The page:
Further back in the store, Gabaccia found fava beans still in their pods, as soft to the touch as the belly of a puppy.

At the olive section, she pointed out big green Castelvetrano olives, saying, "I haven't seen these in this country."

Around one corner, she considered a shelf of pasta and a display of soy sauce right beside it. "Look," she said, delighted. "Italian and Chinese."

Italian and Chinese were two of the earliest ethnic cuisines to take hold in the American mainstream, and Mexican was the third of what Gabaccia calls "the big three." One theory as to why is that large groups of men without women came from these three countries to do manual labor and had to be fed.

Three illustrious and magnificent cuisines have become reduced in the American mainstream mindset: Chinese food is chow mein, chop suey and fried egg rolls; Mexican food is tacos, burritos, refried beans and rice and lots of melted cheese; Italian food is pizza or pasta smothered in heavy tomato sauce, with pre-buttered garlic bread and the ubiquitous little lettuce salad on the side. Mexicans eat tripe and Italians eat eel, Gabaccia said, but those ingredients rarely show up in a Mexican or Italian restaurant in this country. As for pizza, in Italy it is sometimes as simple as flatbread brushed with olive oil and garlic.

'Legs of the Dawn Nymph'

The cuisine of the United States has always been hard to define because we are a nation of immigrants and because immigrants never did take to the food of Native Americans. This country has distinguished itself more as a processor of food, Gabaccia said. "Boxed breakfast cereal, canned soup, Heinz ketchup, Coca-Cola."

To find real American food, you have to go regional. Notable is New Orleans, distinct from the rest of the South, which itself has a distinct cuisine that owes largely to West Africa.

Ehler said tripe, brains and lungs were once eaten in this country "until we became removed from the source of our food. The thought of them makes some people nauseated. We are so far removed from our food that we don't hear the anatomical reference in 'flank steak.'

"We're missing out on flavors. I imagine if you cooked any of these dishes and made them so they weren't recognizably brains or whatnot, people would love them."

Escoffier served the Prince of Wales frog legs and called them "Legs of the Dawn Nymph." At the time, the early 20th century, frogs were considered disgusting. "But the prince did enjoy them," Ehler said. "He found out and was surprised and publicly never said anything."

Acceptance used to be slow. In these speedier times, foods integrate less subtly. Fusion restaurants are one example, and more are bad than good, Ehler said.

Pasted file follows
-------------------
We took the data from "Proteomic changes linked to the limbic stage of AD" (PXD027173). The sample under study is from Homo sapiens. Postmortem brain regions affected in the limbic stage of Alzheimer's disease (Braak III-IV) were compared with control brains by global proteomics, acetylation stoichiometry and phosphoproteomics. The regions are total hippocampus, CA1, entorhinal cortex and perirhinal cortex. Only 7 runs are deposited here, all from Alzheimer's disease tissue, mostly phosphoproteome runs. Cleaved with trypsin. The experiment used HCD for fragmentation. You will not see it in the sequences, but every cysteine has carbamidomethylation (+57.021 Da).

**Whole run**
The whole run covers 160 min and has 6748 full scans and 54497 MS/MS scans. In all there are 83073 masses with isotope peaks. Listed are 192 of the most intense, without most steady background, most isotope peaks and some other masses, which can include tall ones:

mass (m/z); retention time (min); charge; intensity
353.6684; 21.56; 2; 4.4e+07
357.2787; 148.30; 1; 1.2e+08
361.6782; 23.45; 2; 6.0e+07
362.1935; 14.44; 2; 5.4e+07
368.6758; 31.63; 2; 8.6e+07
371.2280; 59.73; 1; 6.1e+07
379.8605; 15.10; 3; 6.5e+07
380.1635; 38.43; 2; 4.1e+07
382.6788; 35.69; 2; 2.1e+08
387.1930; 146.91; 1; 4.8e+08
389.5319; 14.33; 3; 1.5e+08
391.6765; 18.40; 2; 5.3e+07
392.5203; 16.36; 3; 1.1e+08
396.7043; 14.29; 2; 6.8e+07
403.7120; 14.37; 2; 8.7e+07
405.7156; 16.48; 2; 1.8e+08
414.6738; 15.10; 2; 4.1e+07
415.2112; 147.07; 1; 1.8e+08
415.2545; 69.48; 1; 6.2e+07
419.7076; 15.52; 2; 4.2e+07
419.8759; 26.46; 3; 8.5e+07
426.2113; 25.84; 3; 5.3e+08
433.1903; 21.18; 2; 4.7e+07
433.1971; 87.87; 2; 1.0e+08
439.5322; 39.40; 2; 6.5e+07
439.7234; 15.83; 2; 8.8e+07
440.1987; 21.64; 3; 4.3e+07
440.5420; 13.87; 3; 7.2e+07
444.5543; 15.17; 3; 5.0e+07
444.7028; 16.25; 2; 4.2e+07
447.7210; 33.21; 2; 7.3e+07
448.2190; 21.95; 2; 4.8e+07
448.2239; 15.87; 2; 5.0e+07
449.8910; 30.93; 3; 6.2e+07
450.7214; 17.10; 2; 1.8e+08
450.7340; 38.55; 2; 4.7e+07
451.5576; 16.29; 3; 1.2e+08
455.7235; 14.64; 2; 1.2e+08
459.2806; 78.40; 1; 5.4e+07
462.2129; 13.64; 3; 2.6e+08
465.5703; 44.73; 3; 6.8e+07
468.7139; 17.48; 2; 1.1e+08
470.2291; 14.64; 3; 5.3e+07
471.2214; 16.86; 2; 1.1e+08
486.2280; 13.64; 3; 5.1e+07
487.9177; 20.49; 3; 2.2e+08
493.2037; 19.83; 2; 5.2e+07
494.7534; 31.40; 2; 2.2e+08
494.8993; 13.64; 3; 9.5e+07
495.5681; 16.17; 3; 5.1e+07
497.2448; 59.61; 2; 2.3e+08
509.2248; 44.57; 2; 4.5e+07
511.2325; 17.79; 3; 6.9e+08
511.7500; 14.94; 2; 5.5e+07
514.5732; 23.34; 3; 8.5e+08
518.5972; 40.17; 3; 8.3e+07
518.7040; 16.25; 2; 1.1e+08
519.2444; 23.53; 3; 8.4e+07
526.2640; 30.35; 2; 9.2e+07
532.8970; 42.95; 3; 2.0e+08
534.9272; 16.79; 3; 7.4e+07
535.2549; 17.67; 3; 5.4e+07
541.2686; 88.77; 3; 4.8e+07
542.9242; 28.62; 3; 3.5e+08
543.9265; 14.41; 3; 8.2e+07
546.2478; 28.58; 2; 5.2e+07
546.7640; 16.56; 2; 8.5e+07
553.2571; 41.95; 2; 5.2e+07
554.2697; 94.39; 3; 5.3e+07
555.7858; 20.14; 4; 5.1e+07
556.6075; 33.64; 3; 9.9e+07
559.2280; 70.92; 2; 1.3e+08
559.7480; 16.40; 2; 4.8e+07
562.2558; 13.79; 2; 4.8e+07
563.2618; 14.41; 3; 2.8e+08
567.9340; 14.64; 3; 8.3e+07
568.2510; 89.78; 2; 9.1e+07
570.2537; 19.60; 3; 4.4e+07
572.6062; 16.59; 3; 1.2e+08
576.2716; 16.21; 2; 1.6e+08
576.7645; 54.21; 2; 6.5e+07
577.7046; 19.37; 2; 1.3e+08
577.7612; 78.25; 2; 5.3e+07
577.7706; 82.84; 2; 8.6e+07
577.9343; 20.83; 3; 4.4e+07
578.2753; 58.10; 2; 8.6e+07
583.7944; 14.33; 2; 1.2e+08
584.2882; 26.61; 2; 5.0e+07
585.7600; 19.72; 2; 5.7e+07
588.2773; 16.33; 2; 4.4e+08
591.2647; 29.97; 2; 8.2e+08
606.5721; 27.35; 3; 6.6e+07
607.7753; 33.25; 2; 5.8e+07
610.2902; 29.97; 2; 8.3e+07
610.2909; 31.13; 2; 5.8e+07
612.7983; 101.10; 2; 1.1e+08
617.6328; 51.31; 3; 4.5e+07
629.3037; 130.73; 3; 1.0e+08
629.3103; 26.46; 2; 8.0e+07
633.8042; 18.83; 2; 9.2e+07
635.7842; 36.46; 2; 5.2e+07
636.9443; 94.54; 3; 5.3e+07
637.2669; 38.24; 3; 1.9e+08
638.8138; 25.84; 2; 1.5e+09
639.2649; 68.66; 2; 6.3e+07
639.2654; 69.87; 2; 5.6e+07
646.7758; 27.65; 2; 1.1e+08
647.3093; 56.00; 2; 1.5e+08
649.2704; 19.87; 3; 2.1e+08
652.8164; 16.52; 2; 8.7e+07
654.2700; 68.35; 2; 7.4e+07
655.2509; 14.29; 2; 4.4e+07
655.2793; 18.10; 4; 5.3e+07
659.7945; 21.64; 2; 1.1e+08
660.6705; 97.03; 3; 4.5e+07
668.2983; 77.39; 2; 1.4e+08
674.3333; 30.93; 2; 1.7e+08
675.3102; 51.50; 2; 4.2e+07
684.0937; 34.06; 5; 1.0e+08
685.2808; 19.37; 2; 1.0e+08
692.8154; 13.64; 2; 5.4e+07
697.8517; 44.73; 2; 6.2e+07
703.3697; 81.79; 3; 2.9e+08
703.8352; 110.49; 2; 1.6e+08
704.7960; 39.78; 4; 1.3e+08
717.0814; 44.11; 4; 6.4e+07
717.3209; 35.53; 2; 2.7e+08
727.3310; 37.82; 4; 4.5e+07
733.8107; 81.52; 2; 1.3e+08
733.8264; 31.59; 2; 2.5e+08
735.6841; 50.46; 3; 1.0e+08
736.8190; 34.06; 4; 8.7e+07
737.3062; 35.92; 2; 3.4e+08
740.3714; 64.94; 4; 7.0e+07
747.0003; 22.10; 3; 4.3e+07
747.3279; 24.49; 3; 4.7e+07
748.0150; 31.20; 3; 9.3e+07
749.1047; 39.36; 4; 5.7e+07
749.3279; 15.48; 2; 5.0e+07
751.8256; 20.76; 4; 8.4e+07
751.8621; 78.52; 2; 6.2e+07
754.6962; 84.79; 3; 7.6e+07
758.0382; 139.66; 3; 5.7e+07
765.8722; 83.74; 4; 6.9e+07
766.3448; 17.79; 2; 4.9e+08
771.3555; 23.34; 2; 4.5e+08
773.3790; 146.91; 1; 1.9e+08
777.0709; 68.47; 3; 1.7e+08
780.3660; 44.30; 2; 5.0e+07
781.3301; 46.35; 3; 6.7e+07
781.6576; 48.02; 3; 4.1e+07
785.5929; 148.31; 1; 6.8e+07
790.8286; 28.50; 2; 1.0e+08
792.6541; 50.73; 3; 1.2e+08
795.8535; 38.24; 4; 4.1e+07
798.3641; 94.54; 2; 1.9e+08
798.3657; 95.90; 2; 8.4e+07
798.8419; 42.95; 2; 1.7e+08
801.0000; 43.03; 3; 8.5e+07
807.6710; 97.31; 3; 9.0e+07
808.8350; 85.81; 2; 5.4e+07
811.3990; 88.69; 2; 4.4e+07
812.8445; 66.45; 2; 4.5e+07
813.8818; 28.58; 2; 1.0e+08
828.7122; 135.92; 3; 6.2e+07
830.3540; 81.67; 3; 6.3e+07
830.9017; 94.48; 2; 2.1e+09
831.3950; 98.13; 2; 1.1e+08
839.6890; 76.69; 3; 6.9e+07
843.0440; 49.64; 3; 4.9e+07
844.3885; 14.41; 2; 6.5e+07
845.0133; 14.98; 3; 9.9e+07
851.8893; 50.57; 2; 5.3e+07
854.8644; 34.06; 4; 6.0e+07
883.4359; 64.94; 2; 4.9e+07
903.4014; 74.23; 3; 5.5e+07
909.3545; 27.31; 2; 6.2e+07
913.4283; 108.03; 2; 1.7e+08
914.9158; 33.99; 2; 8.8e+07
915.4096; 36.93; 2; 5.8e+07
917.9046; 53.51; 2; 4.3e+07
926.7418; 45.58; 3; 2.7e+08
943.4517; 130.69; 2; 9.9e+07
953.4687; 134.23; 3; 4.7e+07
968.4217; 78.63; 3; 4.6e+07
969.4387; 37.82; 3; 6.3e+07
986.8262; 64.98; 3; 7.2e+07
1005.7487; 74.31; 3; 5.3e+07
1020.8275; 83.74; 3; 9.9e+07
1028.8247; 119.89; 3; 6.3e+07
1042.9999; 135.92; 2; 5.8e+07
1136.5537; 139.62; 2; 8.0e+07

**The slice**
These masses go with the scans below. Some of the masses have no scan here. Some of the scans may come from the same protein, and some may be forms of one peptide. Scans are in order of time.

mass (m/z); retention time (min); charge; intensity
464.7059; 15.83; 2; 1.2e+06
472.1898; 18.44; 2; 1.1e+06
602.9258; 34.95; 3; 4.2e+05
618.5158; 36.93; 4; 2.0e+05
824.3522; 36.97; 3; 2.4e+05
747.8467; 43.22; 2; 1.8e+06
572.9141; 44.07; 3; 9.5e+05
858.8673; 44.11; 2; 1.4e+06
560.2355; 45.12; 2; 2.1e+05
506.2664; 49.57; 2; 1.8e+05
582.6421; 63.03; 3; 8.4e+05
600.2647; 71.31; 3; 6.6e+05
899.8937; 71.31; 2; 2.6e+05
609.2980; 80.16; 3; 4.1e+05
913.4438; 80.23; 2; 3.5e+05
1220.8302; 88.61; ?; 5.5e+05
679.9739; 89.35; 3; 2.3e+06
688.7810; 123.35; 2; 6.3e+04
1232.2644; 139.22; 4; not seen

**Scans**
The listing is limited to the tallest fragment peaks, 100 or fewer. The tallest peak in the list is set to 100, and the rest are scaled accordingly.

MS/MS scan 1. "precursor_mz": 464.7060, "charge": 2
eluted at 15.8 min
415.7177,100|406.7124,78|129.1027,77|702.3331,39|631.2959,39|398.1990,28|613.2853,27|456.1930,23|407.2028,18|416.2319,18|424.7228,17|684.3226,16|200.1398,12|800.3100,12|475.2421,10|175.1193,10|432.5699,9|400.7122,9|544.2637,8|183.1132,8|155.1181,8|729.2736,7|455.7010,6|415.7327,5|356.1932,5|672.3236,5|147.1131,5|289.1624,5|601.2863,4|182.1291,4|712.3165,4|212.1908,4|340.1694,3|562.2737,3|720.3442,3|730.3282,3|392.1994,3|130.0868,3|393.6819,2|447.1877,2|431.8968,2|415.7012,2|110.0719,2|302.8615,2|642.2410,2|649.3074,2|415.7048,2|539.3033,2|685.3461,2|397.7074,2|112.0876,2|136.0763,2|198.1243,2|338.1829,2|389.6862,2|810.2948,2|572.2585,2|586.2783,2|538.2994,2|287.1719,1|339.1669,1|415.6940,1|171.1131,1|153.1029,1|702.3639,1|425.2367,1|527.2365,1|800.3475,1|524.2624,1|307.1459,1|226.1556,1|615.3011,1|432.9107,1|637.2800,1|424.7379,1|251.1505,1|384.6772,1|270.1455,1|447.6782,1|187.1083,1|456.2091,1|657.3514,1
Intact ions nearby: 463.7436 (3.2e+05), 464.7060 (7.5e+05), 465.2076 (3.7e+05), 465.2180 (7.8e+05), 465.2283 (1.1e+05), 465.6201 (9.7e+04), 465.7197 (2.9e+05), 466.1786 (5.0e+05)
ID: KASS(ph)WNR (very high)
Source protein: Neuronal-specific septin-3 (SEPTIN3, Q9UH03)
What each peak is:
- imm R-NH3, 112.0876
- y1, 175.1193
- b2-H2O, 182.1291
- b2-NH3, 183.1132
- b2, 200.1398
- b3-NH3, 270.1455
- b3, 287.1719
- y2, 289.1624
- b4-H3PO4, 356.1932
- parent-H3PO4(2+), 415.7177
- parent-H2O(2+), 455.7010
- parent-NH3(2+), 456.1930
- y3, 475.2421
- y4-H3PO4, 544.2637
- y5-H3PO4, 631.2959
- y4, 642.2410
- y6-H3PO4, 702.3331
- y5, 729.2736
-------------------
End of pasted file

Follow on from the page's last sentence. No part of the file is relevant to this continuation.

"It started with chefs who knew flavors well, and in the beginning it was very good. As it spread to more inexperienced chefs and people cooking who call themselves chefs who really aren't, you'd get bizarre combinations."

An example of successful fusion is mulligatawny soup in Britain, he said. Mulligatawny literally means "pepper water," but it combines meat and curry in broth. "It is a British soup, made by people who returned to Britain from India and tied to reproduce some of these foods they enjoyed."

An example of bad fusion, he said, is Jamaican jerk pasta. One restaurant he knows tried it using liquid smoke and it was only a little more interesting than edible. A Thai chef in Key West who fused local Key limes and mangoes into his native cuisine had a hit, Ehler said, because he knew what would work.

"I imagine the first person to use tomatoes in Italian cuisine was laughed at," he said. "It's what works in the long run that counts."

GAZPACHO OF SEVILLA

  • 4 crushed cloves garlic
  • 1 teaspoon salt
  • 1/2 teaspoon powdered Span- ish pepper
  • Pulp of 2 medium-sized toma- toes, crushed
  • 1 Spanish onion, cut in tis- sue-paper-thin slices
  • 4 tablespoons olive oil
  • 1 sweet red or green pepper, seeds removed and cut in minute cubes
  • 1 cucumber
  • Tablespoon fresh white bread crumbs
  • 3 cups water
In

a bowl put crushed garlic, salt, Spanish pepper and tomato pulp.

Mix these ingredients thoroughly and add olive oil, drop by drop.

Add onion, pepper, cucumber and bread crumbs.

Add water and mix thoroughly. Serve ice cold.

CHLODNIK (POLISH)

  • 2 ounces lean veal, cut in small pieces and cooked in water to cover
  • 2 ounces beets, cooked until tender and crushed through a sieve (keep the water in which they were cooked)
  • 1 teaspoon chives, cut in very small lengths
  • 1 teaspoon powdered dill
  • 10 prawns (can be replaced by 16 large shrimp)
  • 1 teaspoon salt
  • 1 teaspoon pepper
  • 1 cucumber, peeled, seeds removed and very thinly sliced
  • 2 cups sour heavy cream
  • 6 hard-boiled eggs, sliced

Add the cucumber to the beets and the water in which they were cooked, then the veal and its juice. Stir in the sour cream gradually, add the dill, salt and pepper, the chives and the prawns or shrimp. Add the eggs carefully. Serve ice cold.

CACIK (TURKISH)

  • 6 cucumbers, peeled, seeds removed and cut in slices
  • 6 cups heavy yogurt 1 tea- spoon salt
  • 6 tablespoons oil of sesame, a bland oil may be substituted

Mix thoroughly and serve ice cold.


Diana Nelson Jones can be reached at djones@post-gazette.com or 412-263-1626.